Spaceman has returned! Sorry, I just couldn’t contain my excitement. This week contained quite a few interesting titles, including the first issue of a new Batman Beyond run and a sci-fi adventure starring Spider-Man…in space! Yes, really! Keep reading!
Batman Beyond Unlimited #1
Having never been a huge fan of the popular Batman Beyond cartoon series, I didn’t have much of a reason to grab the new comic off the shelf this week aside from the awesome cover art by Dustin Nguyen. The idea of a highly futuristic Gotham city just doesn’t appeal to me; the city itself is just as important to Batman’s universe as the Joker or the Batcave and it loses much of its appeal in the transition to a technologically advanced and clichéd metropolis. Unfortunately, the same could be said about the book itself. We’re introduced immediately to Terry McGinnis, the heroic teenager who dons a ridiculously tight bat-suit. He’s fighting a gang of Joker wannabes (the Jokerz) while cracking all kinds of wise of the cringe-worthy variety. There’s a scene with a girl named Max trying to hack into a criminal organization. Terry visits his ex-girlfriend and begs for forgiveness, after which he’s back in the suit fighting a bunch of beefed up clowns with giant hammers; and that’s just the prelude! The real story, written by Derek Fridolfs and Dustin Nguyen and penciled by Nguyen, begins with another bang. Genetic animal augmentation known as “street splicing” is all the rage and gangs are battling for control of it until Batman and the rest of the alternate-universe Justice League intervene. From there the story gets surprisingly convoluted for a first issue, making references to characters and events that will be totally lost on those who haven’t followed the series in the past. This alternate version of Batman’s universe is clearly intended for a different audience than typical Batman fare, and while I can see fans of the late-90s TV show enjoying it, fans of Bruce Wayne’s adventures in Gotham need not apply.
Spaceman #4 (of 9)
It’s been two full months since the last issue of Spaceman was released and I still haven’t gotten it out of my head. We were left in shock as Orson’s ragtag group of friends discovered Tara, the kidnapped child star, in his possession. This issue raises the stakes for poor, ignorant Orson and raises the bar for all the issues to come. Not only is Tara still being tracked down by police officers and a ruthless bounty hunter, a new threat has entered the fray – Lilly, the virtual prostitute of sorts who Orson was close with, caught a glimpse of the reality TV star last issue and immediately saw the dollar signs. Orson has another revealing flashback of his life on Mars where he and his fellow spacemen try to decide how to sneak the gold they discovered back to Earth. We also see the first mention of the event that put the Earth in its sad state, the Rise. Perhaps global warming melted all of the icecaps and caused the sea levels to rise? One could only guess what Brian Azzarello has conjured up. The bizarre language is still very present in the book, and it’s interesting to note the differences between the way that Tara and her well-off parents speak and the speech of everyone else. The language spoken by Orson and his friends seems to stem from a lack of money and education instead of my initial impression that it was a new form of speech inspired by texting syntax. The world of this comic becomes more and more fully realized with every new issue and it’s impossible not to be completely immersed in it.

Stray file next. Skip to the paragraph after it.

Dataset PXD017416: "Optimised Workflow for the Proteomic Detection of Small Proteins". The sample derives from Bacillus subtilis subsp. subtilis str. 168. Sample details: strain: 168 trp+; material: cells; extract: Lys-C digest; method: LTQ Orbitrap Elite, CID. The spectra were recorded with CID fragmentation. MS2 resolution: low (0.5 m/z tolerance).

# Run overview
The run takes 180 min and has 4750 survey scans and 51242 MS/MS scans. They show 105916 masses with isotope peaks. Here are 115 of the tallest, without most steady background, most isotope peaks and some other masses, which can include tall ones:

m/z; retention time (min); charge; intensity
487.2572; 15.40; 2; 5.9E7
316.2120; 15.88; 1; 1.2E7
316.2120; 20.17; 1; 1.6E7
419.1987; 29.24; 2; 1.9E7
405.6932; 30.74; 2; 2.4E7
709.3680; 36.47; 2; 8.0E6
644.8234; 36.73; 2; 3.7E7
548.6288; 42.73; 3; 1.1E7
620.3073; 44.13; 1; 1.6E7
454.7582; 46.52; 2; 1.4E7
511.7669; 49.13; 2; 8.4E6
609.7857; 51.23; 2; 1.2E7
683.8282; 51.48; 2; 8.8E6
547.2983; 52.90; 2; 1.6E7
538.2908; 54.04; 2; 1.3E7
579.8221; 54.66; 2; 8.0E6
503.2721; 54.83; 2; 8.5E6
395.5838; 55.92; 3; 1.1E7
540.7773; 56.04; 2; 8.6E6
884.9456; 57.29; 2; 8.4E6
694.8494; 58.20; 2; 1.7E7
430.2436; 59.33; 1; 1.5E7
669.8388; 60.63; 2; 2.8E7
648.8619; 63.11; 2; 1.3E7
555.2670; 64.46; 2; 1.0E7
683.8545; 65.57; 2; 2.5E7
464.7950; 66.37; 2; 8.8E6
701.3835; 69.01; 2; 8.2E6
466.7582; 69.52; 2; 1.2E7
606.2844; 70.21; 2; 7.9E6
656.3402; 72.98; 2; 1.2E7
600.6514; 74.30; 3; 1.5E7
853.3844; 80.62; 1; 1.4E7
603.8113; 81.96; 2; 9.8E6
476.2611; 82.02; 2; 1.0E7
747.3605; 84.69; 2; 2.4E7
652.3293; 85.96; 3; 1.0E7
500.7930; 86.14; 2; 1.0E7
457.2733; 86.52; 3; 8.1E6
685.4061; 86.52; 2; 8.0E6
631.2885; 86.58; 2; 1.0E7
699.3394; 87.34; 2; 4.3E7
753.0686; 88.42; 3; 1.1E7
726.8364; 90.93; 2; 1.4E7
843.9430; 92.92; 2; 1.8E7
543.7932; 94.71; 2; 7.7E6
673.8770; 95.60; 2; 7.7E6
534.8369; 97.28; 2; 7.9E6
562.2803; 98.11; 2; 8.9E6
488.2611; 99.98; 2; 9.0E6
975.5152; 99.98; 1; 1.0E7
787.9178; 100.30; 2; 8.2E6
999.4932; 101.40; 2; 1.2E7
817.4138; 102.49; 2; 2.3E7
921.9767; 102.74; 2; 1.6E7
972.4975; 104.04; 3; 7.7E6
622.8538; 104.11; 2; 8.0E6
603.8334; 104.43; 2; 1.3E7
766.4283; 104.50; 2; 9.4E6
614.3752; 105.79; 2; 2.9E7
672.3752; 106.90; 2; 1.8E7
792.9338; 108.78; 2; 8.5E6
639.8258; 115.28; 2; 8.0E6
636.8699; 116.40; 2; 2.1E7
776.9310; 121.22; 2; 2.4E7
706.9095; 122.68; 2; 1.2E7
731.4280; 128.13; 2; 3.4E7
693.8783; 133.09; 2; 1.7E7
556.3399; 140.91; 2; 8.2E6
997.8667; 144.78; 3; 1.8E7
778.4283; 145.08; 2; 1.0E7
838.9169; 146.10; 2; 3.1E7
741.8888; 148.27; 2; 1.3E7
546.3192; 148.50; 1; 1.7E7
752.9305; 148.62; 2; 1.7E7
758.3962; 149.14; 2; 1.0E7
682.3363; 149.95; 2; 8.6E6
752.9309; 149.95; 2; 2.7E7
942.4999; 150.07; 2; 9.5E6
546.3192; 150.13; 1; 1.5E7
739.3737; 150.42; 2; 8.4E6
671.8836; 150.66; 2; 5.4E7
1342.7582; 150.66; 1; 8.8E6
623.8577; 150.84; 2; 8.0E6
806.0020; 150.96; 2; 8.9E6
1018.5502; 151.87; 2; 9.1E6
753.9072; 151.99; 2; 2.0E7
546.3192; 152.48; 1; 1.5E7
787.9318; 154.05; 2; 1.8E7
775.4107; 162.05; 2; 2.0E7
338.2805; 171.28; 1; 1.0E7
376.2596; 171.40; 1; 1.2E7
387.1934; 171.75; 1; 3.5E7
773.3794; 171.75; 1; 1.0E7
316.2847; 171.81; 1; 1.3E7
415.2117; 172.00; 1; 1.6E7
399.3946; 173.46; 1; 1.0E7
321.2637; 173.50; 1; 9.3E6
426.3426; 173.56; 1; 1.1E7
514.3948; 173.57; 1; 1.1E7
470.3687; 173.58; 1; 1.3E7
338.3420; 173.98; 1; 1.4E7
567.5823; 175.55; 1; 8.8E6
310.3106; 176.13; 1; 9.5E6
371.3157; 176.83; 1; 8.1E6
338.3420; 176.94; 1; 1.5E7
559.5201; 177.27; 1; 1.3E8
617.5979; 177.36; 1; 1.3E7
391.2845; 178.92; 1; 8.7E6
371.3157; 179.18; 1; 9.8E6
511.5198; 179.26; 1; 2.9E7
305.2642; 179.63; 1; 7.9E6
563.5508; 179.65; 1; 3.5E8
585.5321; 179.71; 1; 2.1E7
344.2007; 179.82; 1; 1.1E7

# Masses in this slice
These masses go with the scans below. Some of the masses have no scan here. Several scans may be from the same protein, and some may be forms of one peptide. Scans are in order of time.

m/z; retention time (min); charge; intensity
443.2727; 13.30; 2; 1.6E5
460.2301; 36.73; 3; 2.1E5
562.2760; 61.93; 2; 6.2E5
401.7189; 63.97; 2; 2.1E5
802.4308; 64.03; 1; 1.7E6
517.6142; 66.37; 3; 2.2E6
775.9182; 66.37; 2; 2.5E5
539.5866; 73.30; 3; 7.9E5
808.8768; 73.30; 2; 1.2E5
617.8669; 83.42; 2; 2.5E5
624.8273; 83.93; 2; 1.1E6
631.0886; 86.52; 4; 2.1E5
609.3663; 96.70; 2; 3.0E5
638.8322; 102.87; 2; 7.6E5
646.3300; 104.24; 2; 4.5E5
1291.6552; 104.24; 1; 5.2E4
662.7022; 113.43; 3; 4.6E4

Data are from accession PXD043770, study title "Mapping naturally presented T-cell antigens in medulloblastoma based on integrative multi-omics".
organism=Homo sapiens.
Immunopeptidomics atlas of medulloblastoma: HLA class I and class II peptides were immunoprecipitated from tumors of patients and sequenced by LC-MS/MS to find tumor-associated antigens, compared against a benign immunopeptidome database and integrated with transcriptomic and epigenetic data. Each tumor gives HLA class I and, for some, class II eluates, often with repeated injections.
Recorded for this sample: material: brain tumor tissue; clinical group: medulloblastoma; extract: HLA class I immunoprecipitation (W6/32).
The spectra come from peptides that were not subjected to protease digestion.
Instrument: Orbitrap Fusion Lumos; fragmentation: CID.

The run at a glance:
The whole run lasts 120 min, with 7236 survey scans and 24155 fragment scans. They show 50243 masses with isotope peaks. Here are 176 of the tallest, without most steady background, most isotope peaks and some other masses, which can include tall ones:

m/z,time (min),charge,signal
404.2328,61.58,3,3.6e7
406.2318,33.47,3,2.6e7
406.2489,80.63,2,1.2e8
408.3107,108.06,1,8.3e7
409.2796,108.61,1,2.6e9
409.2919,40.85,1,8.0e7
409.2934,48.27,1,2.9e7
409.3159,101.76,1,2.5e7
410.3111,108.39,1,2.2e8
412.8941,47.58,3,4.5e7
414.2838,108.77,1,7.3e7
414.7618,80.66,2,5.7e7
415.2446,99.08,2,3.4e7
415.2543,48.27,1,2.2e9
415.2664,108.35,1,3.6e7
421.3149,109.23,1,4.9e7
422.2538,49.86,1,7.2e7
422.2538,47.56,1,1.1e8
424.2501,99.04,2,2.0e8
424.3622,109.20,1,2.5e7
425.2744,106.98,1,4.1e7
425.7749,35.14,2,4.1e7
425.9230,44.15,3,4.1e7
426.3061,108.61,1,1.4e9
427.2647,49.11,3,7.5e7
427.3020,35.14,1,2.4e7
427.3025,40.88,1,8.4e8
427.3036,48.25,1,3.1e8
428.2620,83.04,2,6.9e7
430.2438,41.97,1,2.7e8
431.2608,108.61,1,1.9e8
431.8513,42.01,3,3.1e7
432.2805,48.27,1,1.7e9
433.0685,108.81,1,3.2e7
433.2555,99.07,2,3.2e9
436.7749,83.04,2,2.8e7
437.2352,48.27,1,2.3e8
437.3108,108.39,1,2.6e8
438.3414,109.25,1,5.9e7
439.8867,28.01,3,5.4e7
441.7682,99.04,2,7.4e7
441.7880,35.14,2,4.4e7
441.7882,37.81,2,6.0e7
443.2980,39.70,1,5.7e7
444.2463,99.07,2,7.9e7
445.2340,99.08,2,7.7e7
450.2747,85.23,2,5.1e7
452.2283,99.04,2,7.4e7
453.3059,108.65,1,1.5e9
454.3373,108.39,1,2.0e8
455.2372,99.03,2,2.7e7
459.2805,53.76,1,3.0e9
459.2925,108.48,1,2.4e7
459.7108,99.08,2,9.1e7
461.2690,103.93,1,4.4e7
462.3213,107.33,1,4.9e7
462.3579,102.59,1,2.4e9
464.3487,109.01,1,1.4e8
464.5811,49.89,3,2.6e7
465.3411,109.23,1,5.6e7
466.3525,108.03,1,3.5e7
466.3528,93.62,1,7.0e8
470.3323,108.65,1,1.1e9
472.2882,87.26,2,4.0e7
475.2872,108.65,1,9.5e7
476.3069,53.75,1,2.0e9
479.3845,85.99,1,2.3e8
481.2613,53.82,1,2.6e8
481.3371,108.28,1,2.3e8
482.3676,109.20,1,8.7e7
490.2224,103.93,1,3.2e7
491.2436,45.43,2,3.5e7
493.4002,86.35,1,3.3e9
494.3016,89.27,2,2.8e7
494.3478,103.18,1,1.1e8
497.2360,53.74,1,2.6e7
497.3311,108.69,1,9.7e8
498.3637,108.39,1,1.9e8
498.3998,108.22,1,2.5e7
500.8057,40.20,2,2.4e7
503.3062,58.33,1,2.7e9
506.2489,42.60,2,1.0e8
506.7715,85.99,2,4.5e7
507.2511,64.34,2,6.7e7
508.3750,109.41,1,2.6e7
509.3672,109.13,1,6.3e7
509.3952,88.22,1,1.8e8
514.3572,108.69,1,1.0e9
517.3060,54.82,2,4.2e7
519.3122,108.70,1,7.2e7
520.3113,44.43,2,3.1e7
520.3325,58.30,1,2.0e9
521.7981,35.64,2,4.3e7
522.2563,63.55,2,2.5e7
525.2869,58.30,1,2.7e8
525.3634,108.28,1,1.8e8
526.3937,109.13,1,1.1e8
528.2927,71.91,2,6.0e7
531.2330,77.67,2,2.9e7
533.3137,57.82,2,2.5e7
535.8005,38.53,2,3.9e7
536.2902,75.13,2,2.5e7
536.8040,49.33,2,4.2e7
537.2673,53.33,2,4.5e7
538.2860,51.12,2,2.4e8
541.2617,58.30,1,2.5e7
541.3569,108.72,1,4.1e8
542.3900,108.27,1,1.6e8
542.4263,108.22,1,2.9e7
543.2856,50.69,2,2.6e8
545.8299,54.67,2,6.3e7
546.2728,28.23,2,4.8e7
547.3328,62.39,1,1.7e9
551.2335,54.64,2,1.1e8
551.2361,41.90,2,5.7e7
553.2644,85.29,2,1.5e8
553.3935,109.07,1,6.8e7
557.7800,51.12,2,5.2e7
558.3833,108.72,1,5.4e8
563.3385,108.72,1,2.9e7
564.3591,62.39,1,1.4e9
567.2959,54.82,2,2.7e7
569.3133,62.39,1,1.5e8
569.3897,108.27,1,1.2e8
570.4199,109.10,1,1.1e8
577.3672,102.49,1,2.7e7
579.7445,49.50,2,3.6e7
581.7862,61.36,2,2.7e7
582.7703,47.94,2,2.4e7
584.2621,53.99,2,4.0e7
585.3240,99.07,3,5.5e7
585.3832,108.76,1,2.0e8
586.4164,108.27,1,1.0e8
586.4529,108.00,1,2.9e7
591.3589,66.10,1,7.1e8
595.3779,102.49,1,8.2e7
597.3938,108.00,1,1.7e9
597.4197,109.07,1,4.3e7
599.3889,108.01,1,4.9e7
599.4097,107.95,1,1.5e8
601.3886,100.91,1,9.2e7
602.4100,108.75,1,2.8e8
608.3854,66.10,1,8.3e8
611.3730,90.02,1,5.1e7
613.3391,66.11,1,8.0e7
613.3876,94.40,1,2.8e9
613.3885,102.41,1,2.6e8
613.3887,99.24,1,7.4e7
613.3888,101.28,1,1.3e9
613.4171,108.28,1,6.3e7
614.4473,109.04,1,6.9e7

The Amazing Spider-Man # 680
If I didn’t know any better, I would say that writer Dan Slott is on a serious science fiction high right now. First he sends Spidey on a wild time-traveling adventure and now he has the wall-crawler heading into outer space. After J. Jonah Jameson’s astronaut son loses contact with Horizon Labs, Peter Parker does the only sane thing…tracks down his Fantastic Four pal Johnny Storm (the Human Torch), hops on a rocket and blasts off to the rescue. It’s a bizarre idea for a character that’s not Superman, but Slott isn’t known for being exactly orthodox in his storytelling. Once above the earth, the duo encounters a whole lot of Octobots and space zombies. The banter between Johnny and Spider-Man is sometimes funny but more often not. The scene with Johnny singing and dancing Tom Cruise-style to the sorry excuse for a song “Friday” really shouldn’t have worked, but Slott’s characteristic charm had me smiling in spite of myself. More successful, though, was the Terminator quote delivered by John Jameson which showed beyond a doubt that Slott and co-writer Chris Yost are having a blast with the sci-fi angle. Despite (or maybe because of) the over-the-top ridiculousness of this plot, I recommend grabbing this book.